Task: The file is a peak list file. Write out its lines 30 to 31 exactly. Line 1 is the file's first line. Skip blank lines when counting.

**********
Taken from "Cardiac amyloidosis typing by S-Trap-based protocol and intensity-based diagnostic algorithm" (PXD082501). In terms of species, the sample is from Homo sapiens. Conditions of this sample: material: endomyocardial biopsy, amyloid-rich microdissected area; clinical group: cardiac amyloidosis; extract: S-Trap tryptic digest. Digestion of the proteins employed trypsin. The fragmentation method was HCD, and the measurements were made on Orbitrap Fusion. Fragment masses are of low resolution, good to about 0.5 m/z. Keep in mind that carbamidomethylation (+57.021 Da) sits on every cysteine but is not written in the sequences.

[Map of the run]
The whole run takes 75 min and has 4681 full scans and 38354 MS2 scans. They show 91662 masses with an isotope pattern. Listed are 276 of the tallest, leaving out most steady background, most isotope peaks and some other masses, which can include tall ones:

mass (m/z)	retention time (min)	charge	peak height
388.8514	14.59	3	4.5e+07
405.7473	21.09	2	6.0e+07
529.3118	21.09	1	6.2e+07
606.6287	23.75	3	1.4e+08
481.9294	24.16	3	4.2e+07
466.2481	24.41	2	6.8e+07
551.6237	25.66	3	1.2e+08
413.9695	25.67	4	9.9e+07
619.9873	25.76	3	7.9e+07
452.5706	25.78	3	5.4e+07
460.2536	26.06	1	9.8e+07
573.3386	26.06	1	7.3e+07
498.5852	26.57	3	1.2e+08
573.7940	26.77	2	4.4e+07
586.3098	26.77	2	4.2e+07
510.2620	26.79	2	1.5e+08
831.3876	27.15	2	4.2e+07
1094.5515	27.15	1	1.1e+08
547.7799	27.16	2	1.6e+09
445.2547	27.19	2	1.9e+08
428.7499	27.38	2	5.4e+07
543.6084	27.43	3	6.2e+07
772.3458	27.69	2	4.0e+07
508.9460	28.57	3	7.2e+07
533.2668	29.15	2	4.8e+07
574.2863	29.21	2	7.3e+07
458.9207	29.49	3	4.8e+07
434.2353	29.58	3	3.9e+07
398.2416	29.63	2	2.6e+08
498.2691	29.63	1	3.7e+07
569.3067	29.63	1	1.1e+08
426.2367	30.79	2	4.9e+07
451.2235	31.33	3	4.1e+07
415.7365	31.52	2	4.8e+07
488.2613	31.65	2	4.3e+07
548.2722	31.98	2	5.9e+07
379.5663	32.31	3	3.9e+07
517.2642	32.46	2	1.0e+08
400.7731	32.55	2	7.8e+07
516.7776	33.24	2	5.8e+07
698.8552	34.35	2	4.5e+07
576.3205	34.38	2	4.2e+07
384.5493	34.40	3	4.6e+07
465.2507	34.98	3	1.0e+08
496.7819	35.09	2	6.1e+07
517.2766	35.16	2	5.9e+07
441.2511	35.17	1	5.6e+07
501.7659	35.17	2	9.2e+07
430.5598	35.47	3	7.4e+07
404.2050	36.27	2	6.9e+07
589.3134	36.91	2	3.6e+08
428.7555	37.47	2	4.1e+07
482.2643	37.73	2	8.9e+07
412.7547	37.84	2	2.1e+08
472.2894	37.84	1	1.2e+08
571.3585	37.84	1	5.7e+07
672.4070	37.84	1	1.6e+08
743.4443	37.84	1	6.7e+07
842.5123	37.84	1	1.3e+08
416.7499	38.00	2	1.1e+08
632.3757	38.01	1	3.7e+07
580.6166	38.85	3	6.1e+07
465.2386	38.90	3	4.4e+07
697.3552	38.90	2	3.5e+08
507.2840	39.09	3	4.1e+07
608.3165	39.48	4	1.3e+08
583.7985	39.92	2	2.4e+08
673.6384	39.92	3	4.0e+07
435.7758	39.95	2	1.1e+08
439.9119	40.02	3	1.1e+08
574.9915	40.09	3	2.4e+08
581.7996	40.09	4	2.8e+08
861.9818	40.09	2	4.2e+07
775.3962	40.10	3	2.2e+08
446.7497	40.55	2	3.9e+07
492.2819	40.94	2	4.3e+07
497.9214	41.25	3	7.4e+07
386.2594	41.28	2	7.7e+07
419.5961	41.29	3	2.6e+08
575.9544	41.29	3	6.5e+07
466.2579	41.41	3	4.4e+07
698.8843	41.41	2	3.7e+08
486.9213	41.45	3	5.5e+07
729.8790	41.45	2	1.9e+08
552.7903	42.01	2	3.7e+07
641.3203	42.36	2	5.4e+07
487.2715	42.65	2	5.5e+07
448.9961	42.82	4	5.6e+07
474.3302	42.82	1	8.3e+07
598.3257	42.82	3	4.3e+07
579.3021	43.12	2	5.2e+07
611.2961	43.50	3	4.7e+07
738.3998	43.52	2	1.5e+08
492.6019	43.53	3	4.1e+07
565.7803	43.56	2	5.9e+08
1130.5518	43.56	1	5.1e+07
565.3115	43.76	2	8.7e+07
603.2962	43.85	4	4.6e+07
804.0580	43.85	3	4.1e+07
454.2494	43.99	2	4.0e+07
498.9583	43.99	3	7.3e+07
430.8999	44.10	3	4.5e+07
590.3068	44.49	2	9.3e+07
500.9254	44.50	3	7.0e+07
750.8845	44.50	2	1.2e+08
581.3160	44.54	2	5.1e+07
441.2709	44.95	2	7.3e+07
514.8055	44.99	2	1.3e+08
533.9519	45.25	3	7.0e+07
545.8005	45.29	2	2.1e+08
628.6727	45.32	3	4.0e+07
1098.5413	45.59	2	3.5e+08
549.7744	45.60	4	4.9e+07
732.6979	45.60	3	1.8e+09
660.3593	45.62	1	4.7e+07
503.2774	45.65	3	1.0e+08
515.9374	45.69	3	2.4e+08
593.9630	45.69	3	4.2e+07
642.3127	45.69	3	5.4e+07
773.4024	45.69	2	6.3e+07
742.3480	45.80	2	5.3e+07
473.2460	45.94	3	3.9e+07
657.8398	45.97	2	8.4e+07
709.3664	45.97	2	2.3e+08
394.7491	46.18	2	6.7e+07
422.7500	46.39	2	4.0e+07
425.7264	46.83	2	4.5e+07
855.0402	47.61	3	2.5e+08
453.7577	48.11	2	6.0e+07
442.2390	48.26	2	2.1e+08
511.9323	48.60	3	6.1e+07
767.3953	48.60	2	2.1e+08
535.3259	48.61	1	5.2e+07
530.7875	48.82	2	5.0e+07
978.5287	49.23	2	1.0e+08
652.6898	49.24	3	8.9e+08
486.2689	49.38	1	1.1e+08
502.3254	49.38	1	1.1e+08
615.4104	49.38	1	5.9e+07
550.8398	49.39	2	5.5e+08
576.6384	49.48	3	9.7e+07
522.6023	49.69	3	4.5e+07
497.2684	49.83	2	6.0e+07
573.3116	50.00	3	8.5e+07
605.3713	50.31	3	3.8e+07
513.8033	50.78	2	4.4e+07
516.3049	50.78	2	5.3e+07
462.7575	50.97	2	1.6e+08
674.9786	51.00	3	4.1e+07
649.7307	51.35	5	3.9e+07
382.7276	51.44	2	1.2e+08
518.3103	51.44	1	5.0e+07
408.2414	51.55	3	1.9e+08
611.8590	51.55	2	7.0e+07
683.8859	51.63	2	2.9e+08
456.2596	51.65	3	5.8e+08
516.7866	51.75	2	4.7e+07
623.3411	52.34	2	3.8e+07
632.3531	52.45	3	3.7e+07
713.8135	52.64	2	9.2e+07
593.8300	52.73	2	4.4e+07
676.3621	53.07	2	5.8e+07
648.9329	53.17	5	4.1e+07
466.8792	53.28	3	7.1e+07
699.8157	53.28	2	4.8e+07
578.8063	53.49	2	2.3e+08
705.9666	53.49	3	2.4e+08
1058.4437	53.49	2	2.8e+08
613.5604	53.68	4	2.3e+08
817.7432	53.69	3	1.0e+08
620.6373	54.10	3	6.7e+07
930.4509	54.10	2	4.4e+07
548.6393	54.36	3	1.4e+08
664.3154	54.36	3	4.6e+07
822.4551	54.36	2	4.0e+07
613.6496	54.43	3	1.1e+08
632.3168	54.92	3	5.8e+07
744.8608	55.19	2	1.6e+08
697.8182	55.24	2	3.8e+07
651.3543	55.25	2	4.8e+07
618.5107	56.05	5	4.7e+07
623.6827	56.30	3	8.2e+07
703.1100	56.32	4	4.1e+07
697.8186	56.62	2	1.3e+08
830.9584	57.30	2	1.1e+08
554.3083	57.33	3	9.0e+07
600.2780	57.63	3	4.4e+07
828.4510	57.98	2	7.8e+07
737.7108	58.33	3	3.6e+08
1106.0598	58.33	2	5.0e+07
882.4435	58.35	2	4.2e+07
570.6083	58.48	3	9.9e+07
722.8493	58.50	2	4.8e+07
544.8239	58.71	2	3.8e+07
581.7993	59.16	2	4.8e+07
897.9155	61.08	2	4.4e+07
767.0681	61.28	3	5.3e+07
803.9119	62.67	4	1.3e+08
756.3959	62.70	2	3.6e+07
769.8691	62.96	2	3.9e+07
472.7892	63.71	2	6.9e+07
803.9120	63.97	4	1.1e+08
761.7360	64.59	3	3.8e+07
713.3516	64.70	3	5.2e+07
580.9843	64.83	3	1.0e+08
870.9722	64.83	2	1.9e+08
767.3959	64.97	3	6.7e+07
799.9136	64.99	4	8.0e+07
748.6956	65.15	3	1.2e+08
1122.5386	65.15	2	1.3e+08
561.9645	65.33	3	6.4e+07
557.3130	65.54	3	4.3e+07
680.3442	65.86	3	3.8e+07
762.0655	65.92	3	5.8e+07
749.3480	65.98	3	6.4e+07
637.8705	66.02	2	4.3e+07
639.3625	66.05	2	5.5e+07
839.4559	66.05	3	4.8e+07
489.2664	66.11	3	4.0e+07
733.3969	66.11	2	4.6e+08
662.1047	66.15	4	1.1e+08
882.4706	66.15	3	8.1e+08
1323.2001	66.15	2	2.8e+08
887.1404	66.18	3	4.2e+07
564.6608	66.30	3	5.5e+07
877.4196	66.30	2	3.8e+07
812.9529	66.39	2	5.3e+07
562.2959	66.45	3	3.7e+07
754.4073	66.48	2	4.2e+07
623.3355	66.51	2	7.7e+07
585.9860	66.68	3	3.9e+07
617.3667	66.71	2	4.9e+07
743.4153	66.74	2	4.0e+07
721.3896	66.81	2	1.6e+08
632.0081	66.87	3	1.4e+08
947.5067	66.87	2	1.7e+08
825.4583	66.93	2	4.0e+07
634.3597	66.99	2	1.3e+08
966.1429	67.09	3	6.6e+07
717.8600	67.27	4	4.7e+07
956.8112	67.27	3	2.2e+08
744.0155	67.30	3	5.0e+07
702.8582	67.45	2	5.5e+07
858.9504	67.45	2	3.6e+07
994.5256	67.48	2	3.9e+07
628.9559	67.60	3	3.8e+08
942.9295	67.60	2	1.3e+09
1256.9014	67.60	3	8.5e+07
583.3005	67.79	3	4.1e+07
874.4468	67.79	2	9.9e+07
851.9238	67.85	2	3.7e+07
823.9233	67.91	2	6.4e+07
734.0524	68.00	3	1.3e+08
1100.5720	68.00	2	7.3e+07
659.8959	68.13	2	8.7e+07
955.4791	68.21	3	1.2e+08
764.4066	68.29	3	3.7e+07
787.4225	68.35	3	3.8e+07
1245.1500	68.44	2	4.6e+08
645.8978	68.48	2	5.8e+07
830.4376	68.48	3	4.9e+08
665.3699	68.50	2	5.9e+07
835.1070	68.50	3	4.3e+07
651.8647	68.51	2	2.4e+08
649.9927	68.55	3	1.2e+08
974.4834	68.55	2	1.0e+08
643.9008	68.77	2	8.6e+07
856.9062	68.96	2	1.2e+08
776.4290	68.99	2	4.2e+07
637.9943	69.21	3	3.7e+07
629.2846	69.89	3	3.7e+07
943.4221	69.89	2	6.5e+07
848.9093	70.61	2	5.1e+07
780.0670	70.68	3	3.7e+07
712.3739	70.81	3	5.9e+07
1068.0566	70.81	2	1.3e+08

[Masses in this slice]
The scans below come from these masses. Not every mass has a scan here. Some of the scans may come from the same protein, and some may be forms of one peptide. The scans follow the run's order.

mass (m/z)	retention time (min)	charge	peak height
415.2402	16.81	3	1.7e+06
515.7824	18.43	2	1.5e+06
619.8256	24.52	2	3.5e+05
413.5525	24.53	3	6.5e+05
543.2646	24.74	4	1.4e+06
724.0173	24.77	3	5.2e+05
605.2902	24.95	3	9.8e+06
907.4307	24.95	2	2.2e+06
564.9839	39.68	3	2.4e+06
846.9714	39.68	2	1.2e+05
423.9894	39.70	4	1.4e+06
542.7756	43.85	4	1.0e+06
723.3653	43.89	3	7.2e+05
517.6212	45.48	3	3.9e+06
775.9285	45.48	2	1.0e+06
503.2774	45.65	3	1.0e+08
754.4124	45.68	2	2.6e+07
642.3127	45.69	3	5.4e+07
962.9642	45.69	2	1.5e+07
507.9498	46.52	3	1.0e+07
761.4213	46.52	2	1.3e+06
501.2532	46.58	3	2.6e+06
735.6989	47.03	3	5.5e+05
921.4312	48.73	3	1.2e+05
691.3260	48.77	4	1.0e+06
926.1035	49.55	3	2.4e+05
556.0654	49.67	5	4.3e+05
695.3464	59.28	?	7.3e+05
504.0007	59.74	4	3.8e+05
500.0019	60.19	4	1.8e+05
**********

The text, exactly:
574.2863	29.21	2	7.3e+07
458.9207	29.49	3	4.8e+07